Homeless In Life: Overcoming Emotional Isolation After Divorce
I had two conversations recently with two different people about the isolation and sense of desolation after divorce. About waking up every day already exhausted at the effort. About filling the time with activities and get-togethers, but never really feeling connected.
It’s a sense of being homeless in life. With the worst homesickness imaginable for the life you lost.
But just like a night spent on the street doesn’t mean a person will never have a bed again, time spent homeless in life doesn’t predict your future.
So how do you find and create your home again?
It starts with sleep.
If you’re not rested, everything becomes an insurmountable obstacle. Your mood will be even further depressed, your thinking will slow and your emotions will be amplified.
If sleep is difficult to come by, get help. I needed medication to sleep and eat those first few months. And that’s okay.
Be aware if you’re sleeping too much, as it may be a sign of avoidance or, more seriously, depression. Again, there is no shame in asking for help. It’s there for a reason.
This is intensive work. Push when you need to and don’t forget to rest when you can.
Shift your focus away from your ex.
If you’re thinking more about your ex than you are about you, you’re looking the wrong way. Start by clearing away physical reminders, including those lurking on your technology.
Then, start to do the same with your thoughts. Begin with the intention that you want to release the hold these thoughts have on you and the belief that letting go, although it seems frighting, is the way to freedom.
There are many tools that can be effective here. Journaling is one of my favorites. But use what works for you. Be prepared to some trial and error. After all, none of had “Personalized Divorce Recovery 101” in school:)
Thoughts about your ex will surface. And that’s okay. Think of them like a bird landing on your deck. You notice it, but you don’t have to chase it. Attend to your negative thoughts the same way. Acknowledge that they are there. And then let them fly away on their own time. Here’s yet another way to think about it.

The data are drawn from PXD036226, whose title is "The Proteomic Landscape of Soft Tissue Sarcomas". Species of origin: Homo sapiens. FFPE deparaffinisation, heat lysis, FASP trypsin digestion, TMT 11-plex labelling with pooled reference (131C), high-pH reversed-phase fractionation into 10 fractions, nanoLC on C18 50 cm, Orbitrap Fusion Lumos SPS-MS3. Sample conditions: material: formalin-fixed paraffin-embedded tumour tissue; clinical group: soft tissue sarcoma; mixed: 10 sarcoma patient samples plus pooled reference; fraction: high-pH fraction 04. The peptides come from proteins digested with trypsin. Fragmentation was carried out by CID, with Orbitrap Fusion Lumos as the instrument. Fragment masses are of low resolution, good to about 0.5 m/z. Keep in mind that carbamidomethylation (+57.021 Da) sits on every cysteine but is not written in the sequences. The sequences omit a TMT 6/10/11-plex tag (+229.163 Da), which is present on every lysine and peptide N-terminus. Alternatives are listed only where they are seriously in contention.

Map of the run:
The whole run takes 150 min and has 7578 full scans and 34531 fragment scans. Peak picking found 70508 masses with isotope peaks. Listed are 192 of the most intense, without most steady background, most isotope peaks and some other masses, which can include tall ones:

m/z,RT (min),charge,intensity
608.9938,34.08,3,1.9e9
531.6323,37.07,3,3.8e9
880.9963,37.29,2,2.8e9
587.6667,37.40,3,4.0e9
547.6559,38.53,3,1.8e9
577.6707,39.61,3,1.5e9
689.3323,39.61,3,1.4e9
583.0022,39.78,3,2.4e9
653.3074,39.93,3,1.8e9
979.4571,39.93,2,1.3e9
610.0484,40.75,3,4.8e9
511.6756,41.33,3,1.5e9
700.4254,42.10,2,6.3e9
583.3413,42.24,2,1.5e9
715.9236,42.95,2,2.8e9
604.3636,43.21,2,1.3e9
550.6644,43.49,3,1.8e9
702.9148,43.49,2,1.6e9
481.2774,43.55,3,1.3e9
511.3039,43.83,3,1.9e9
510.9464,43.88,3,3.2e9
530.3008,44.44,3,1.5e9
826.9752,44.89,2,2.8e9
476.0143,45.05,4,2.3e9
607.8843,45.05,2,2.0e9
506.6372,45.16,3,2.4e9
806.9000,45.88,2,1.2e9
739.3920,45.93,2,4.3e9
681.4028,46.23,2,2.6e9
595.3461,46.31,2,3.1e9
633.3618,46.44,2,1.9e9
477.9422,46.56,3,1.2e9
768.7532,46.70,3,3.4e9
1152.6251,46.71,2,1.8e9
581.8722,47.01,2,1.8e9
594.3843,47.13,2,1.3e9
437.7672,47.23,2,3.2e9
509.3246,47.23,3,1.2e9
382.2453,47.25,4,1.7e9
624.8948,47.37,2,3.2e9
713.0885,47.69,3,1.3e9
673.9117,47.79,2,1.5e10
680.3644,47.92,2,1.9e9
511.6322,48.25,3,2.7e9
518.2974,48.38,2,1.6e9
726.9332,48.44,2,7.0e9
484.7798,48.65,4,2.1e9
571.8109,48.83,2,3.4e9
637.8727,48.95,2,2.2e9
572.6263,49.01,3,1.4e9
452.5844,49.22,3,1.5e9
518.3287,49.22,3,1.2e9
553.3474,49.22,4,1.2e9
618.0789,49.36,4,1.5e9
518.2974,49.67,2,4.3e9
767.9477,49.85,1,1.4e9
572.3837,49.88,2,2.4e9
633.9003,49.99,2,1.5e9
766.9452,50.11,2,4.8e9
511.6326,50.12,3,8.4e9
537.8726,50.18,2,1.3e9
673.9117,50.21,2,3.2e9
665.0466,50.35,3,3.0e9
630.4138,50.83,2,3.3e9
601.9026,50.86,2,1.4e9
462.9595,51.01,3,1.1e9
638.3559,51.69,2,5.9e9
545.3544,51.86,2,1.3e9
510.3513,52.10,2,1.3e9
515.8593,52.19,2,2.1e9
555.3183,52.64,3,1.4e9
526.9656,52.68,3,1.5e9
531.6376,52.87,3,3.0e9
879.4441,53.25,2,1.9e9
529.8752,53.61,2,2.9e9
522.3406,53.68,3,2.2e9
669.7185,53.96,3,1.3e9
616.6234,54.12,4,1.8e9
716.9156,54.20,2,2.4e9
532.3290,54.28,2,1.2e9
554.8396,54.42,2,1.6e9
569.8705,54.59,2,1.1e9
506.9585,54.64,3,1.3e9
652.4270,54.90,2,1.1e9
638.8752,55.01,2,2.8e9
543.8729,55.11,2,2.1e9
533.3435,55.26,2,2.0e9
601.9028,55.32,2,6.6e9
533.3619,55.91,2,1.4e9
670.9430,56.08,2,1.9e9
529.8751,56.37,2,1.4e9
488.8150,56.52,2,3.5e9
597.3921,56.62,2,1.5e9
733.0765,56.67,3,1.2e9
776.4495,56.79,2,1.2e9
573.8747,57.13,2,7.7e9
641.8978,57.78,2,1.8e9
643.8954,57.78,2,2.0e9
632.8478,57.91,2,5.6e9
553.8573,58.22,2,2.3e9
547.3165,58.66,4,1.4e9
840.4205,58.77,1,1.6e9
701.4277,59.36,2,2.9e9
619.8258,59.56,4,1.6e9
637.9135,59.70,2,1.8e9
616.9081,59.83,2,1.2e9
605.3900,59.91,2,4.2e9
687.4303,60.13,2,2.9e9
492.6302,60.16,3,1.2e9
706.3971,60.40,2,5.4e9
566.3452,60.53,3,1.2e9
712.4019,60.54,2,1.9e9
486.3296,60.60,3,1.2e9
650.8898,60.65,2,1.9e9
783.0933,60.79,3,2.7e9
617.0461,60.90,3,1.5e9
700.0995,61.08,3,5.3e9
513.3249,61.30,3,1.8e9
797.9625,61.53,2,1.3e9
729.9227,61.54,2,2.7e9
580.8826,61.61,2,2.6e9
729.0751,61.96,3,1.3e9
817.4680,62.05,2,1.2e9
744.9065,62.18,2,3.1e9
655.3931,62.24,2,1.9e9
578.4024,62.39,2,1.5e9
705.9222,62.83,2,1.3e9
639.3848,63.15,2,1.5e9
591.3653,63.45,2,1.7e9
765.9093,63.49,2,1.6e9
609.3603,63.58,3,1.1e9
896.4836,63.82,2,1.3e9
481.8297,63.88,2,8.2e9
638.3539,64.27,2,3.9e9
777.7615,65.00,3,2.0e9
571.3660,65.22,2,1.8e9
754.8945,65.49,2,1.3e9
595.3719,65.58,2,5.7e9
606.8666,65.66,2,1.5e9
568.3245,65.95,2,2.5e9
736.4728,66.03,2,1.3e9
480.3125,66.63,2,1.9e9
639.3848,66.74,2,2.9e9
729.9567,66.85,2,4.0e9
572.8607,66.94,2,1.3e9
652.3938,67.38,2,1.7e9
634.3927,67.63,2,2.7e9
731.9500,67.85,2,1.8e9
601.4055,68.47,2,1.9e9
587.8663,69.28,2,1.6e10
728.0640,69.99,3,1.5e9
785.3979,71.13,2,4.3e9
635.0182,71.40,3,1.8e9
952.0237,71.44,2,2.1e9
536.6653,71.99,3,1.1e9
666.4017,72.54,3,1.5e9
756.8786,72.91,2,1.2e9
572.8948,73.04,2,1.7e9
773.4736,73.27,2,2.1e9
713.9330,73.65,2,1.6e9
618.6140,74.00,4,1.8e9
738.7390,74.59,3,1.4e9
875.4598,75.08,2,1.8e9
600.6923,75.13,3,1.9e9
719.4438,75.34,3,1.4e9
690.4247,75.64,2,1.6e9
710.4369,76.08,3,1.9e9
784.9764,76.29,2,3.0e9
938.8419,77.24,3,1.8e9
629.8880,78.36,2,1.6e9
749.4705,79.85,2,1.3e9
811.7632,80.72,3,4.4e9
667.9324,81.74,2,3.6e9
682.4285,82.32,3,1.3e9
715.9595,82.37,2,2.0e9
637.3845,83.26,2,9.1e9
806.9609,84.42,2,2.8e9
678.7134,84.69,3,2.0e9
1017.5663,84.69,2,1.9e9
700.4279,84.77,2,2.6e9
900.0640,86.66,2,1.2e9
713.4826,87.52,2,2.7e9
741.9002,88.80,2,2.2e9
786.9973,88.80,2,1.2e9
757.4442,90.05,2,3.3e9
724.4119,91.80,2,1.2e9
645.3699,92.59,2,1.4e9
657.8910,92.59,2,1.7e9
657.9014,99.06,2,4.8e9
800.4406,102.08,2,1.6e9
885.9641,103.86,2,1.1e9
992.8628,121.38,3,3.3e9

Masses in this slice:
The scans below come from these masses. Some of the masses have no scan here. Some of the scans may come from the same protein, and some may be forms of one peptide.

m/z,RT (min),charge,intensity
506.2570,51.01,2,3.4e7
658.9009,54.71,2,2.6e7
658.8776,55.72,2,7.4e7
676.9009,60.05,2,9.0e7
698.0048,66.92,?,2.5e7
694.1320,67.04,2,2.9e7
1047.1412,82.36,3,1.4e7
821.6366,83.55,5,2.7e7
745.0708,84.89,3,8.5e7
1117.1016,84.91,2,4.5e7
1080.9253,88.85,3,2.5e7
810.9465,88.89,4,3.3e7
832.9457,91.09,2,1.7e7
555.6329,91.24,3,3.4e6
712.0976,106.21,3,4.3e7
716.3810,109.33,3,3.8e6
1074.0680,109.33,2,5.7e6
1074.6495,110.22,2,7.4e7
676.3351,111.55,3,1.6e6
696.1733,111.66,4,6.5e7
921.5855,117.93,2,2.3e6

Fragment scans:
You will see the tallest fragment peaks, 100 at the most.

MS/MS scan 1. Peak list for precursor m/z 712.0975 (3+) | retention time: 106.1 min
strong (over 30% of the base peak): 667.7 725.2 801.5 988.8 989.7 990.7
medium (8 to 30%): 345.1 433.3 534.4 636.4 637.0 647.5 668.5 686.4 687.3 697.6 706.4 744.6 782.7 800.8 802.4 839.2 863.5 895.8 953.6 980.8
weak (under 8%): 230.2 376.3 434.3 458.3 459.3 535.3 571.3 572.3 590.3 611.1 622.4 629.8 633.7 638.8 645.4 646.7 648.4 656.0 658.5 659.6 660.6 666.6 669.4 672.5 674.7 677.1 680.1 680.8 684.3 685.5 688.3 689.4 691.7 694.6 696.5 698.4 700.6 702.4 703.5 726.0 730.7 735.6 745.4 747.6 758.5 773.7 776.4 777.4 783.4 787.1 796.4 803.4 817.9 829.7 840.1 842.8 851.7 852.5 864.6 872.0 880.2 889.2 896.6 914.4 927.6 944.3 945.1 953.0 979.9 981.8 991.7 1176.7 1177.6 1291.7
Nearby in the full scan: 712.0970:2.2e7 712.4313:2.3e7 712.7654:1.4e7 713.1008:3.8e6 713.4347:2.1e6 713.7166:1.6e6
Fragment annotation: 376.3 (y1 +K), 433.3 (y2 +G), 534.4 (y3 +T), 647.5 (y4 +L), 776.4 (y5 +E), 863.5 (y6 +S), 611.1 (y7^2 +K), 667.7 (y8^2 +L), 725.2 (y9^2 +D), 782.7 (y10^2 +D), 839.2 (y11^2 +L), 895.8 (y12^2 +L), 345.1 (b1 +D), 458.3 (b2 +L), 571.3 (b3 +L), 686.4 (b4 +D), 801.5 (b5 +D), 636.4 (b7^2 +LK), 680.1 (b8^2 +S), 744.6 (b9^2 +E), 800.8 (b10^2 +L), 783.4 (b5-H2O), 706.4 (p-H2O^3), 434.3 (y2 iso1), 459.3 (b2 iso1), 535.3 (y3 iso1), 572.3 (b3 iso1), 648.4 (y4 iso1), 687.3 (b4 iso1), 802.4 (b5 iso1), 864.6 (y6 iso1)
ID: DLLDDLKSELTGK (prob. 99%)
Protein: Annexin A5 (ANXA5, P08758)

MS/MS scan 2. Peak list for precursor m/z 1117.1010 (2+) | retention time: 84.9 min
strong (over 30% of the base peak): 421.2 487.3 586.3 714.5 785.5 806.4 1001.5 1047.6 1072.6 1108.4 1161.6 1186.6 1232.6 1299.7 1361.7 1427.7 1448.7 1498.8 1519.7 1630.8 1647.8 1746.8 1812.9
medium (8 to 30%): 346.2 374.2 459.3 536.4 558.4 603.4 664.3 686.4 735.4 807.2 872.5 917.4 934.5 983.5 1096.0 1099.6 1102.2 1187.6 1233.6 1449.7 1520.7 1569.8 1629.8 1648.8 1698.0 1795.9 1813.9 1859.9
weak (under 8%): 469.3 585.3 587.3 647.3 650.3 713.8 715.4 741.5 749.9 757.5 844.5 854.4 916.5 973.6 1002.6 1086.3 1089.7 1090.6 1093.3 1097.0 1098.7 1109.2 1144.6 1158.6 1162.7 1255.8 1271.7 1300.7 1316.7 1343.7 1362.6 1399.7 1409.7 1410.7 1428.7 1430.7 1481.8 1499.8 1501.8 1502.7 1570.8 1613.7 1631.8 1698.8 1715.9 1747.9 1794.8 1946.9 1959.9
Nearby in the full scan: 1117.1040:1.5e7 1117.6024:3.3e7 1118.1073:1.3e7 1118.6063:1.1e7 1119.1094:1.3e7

If you do better with boundaries and structure, create your own ritual to interrupt those thoughts. Yes, the rubber band on the wrist trick really can work!
Pay attention to when you feel the most you.
When are you out of your head and in a flow? If you haven’t achieved that recently, think back. What activities, people or locations are correlated with this feeling? What key elements need to be present or must be absent for you to be fully in the moment.
Then invite those moments into your life as much as possible. It’s not selfish, it’s self-preserving. And you are worth it!
Beware of busyness for the sake of busyness.
When we’re lonely and feeling isolated, we often try to fill every little nook and cranny of our lives with something to do. And much of that is positive – It keeps you active, allows you to try new things and meet new people and it leaves less time for rumination.
But taken too far, and this strategy backfires. Not only can it become a way to avoid doing the processing you need to do, it also feels inauthentic.
And the whole goal is to get you back to your authentic self, not a facsimile of you just going through the motions.
Be ready to say “no” to people who think they know what’s best for you. Set boundaries with those that intrude too far and ask too much. This isn’t about trying to make other people feel good. It’s about you cultivating the good in you.
Attend to the physical.
I don’t know about you, but my brain is a slow learner.
So I trick it:)
If I’m anxious, I go for a long run which forces me to breathe deeply and slowly, thus telling my brain that everything is okay. If sadness is my emotion de jour, I play with Tiger and enjoy the oxytocin boost. When I’m feeling unsettled, I pile a heavy comforter over top of my prone body, the weight helping to anchor my unmoored mind.
This is another area where you’ll have to engage in some trial and error. Identify the thoughts and emotions you want to dampen and strive to find physical ways to trick them into submission. Here are some ideas to get you started.
Give yourself a goal.
Humans need purpose. And after divorce, it’s easy to feel as though you have no purpose. So create one. Make it moderately big. Something that will take some time to achieve, but with an end that is in sight. Make in tangible and measurable. Write it down. Decide how you will be accountable. And then start taking those baby steps to your goal.
Here’s one suggestion. But again, find what works for you.
Take time to be with you.
I remember post-divorce feeling like I had just suffered some horrific injury and I was afraid to look too closely to survey the damage. Because I’m a goober, I actually scheduled a day to just be with my thoughts a few months after he left. I dreaded that day.
But the day itself?
Because once you know what you’re dealing with, you can begin to act upon it.
So much of that isolation you feel isn’t because you’re apart from your former spouse. It’s because you’ve tried to distance yourself from your own pain. It’s time to meet back up with yourself again.